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1 Comment

  1. Restricting foreign ownership means protecting the interests of the few: the oligarchs, landlords, elites and unscrupulous local chinese businesses, who take advantage of the “special privilege/monopoly” to capture and enslave the majority of pilipinos, because the ordinary poor workers can never be capitalists, and has nowhere else to go. And with the local businesses easily bribing and buying the government officials, the judiciary, the senators and congressmen, the media, to work for and guard their business interests – the result is this very sad state of our country.

    Open the market but regulate it. The local businessmen’s interests are hardly synonymous with the interests and welfare of the pilipinos and the country because of unbridled greed -heartless, oppressive greed – pure evil. Gusto lahat puro tubong lugaw!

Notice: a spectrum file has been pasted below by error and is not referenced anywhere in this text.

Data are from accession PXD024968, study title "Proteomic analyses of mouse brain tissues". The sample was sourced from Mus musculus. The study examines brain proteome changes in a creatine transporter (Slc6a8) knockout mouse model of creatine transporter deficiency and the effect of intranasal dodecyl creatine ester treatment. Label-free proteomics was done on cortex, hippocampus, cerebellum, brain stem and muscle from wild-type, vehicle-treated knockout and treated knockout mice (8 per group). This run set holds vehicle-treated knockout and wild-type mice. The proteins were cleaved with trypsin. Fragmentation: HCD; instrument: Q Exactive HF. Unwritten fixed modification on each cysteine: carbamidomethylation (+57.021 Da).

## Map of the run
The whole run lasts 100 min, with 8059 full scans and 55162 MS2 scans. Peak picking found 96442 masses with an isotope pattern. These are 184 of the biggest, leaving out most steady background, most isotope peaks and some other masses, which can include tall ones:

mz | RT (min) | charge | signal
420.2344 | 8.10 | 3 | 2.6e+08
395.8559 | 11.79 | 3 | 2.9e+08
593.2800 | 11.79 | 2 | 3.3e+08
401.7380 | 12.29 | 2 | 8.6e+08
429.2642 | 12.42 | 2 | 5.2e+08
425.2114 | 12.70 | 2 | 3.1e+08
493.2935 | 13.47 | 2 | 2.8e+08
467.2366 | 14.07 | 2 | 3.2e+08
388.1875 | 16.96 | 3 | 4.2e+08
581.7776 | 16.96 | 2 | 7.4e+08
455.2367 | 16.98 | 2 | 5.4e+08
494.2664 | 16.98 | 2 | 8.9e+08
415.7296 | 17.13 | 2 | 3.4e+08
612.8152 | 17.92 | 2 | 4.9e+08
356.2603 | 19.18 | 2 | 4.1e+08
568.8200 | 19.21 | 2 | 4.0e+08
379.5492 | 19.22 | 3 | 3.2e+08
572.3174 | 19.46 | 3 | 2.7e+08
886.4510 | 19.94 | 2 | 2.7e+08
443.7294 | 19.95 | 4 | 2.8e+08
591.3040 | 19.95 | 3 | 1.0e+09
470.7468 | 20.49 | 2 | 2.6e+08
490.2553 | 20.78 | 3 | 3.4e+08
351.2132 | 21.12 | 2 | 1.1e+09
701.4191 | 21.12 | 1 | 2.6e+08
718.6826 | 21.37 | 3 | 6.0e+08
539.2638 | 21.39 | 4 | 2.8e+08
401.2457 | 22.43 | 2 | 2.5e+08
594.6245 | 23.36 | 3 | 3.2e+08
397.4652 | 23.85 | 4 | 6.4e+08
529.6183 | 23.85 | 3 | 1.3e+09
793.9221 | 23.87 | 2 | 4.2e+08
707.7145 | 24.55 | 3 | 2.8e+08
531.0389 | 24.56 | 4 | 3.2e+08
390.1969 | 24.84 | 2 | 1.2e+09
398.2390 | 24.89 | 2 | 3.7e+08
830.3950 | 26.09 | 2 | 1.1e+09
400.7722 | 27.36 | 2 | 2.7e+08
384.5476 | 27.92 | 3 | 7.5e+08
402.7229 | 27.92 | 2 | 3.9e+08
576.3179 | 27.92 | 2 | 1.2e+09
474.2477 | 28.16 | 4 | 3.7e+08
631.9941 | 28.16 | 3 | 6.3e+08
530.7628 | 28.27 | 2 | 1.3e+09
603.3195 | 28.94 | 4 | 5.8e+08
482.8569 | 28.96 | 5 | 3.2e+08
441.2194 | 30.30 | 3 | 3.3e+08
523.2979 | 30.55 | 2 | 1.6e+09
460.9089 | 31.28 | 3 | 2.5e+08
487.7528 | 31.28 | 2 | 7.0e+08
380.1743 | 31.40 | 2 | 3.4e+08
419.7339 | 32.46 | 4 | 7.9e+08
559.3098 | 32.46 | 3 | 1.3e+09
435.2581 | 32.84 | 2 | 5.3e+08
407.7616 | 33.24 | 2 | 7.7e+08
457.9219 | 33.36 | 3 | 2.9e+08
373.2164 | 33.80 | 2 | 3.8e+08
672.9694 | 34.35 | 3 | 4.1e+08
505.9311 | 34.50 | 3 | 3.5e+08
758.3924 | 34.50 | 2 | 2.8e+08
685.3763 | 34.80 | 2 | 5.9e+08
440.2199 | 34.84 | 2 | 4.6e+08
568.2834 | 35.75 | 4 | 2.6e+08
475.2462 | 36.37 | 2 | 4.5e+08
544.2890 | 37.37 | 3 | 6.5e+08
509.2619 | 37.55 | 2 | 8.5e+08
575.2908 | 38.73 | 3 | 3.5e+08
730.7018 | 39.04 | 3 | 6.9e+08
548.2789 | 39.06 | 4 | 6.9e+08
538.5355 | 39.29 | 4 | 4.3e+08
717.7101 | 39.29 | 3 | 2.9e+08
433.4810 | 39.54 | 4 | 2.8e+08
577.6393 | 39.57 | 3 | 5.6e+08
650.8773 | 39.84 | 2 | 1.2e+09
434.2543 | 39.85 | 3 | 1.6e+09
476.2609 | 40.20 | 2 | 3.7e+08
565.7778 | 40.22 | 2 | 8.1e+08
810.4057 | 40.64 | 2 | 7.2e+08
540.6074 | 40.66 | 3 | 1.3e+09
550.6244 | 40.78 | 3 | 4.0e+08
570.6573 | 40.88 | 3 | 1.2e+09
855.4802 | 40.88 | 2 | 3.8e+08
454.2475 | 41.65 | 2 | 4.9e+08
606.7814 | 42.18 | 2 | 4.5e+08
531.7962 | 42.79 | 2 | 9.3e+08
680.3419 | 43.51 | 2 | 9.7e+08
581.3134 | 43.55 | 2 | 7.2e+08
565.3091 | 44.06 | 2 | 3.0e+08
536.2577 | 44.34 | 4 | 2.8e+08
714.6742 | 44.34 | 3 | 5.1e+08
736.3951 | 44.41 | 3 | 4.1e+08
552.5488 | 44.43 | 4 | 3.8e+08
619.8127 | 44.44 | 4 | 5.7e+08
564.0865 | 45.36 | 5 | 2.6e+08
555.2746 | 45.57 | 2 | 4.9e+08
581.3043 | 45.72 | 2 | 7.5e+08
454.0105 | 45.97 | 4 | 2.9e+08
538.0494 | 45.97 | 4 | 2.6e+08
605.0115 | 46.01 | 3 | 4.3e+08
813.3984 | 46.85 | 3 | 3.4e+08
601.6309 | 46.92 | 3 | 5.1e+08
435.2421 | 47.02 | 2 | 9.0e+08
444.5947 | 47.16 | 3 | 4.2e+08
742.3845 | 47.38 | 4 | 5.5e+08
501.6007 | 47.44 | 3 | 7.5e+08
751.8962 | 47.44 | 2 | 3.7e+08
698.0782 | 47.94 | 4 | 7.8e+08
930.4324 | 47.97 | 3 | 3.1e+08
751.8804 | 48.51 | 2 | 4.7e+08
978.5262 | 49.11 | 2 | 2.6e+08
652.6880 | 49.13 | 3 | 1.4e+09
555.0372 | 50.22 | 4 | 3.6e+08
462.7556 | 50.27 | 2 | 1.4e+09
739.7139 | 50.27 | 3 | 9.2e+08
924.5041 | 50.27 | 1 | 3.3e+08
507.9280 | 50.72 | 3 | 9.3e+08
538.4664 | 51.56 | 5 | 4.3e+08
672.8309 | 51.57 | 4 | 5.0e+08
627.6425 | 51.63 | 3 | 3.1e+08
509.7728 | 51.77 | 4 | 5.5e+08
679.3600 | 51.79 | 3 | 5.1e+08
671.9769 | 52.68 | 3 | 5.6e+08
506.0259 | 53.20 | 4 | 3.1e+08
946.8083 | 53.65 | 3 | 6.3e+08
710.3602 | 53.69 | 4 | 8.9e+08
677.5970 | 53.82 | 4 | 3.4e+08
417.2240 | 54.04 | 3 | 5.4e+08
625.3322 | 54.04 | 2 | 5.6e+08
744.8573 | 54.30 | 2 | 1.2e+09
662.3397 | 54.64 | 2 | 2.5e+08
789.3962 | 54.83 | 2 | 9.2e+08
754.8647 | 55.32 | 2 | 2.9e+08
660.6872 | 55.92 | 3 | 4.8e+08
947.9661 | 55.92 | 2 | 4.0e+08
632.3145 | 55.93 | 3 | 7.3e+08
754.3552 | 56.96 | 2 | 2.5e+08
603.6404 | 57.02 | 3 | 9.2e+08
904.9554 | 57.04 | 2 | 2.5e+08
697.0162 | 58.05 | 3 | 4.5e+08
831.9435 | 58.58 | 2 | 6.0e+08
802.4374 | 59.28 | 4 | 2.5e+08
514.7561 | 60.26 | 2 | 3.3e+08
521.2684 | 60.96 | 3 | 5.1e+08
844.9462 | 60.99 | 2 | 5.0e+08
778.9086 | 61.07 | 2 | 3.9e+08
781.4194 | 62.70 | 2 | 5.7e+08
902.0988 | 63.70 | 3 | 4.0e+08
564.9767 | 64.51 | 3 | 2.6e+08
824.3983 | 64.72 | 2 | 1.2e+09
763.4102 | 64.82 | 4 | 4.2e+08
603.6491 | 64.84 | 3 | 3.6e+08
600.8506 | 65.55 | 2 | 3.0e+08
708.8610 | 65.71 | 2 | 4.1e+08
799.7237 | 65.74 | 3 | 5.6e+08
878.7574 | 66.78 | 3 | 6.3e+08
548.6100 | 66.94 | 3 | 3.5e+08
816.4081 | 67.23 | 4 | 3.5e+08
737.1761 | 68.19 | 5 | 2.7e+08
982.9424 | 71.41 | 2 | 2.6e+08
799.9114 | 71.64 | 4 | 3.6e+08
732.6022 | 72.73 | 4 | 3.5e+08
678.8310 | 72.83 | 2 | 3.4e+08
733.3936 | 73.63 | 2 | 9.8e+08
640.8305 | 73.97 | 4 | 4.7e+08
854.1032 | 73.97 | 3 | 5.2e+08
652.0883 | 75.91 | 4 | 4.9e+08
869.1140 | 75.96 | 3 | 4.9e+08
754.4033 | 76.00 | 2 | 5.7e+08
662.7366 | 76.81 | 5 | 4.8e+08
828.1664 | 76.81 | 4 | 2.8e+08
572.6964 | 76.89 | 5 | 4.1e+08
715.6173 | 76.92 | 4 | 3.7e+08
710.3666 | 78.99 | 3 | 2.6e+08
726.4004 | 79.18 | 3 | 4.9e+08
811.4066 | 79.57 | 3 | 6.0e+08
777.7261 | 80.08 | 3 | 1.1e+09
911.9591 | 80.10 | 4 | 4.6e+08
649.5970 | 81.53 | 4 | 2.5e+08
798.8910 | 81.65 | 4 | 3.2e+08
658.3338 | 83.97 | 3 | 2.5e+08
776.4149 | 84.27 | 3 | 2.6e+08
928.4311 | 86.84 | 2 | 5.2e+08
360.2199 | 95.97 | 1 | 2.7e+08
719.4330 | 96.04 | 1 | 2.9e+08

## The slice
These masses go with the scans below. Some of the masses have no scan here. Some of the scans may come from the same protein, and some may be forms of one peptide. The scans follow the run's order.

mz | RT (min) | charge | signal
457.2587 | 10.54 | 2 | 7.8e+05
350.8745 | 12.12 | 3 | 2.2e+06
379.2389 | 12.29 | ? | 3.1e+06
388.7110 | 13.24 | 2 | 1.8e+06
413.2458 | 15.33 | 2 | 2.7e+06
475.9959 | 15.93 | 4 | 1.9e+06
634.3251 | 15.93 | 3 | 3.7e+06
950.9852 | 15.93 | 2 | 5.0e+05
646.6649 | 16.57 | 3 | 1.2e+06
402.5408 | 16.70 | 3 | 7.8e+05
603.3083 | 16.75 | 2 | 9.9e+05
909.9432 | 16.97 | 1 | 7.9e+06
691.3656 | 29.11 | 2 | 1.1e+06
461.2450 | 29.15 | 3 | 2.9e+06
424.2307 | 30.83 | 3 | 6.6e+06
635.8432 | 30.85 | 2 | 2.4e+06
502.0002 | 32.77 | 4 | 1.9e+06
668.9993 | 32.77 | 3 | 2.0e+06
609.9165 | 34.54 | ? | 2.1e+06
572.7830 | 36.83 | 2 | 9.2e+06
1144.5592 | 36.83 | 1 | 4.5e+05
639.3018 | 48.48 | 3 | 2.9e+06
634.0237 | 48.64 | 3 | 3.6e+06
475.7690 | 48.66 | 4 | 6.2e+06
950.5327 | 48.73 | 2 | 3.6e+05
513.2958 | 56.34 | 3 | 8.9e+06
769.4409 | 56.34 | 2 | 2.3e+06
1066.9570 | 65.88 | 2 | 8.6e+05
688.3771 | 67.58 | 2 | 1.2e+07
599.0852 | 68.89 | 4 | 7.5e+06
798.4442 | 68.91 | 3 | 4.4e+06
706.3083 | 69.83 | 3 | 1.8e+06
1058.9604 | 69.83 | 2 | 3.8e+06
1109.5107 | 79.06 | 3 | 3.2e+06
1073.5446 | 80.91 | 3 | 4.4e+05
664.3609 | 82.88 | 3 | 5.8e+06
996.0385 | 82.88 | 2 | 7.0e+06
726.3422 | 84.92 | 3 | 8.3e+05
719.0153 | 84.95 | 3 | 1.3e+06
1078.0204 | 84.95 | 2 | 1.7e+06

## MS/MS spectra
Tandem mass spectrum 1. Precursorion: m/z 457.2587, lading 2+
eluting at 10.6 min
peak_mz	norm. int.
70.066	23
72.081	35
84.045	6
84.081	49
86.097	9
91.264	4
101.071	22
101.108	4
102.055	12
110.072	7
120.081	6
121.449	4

Provide the infrastructures, the conducive environment, try to produce and sell real goods and value added services, not slaves. Does not matter where the tools, technology, capital come from, as long as they are fair and in the interests of the majority. The ordinary pilipinos can be capable of hard work and sacrifice, reasons why pilipinos can compete abroad, so the tools for nation building is available. Remove the “termites” first, then we can try to do what needs to be done.

    Also remember that a strong china is not in the interest of the philippines or the world, for that matter. So it may not be difficult to gain support externally if there are mutual/symbiotic or beneficial interests at play..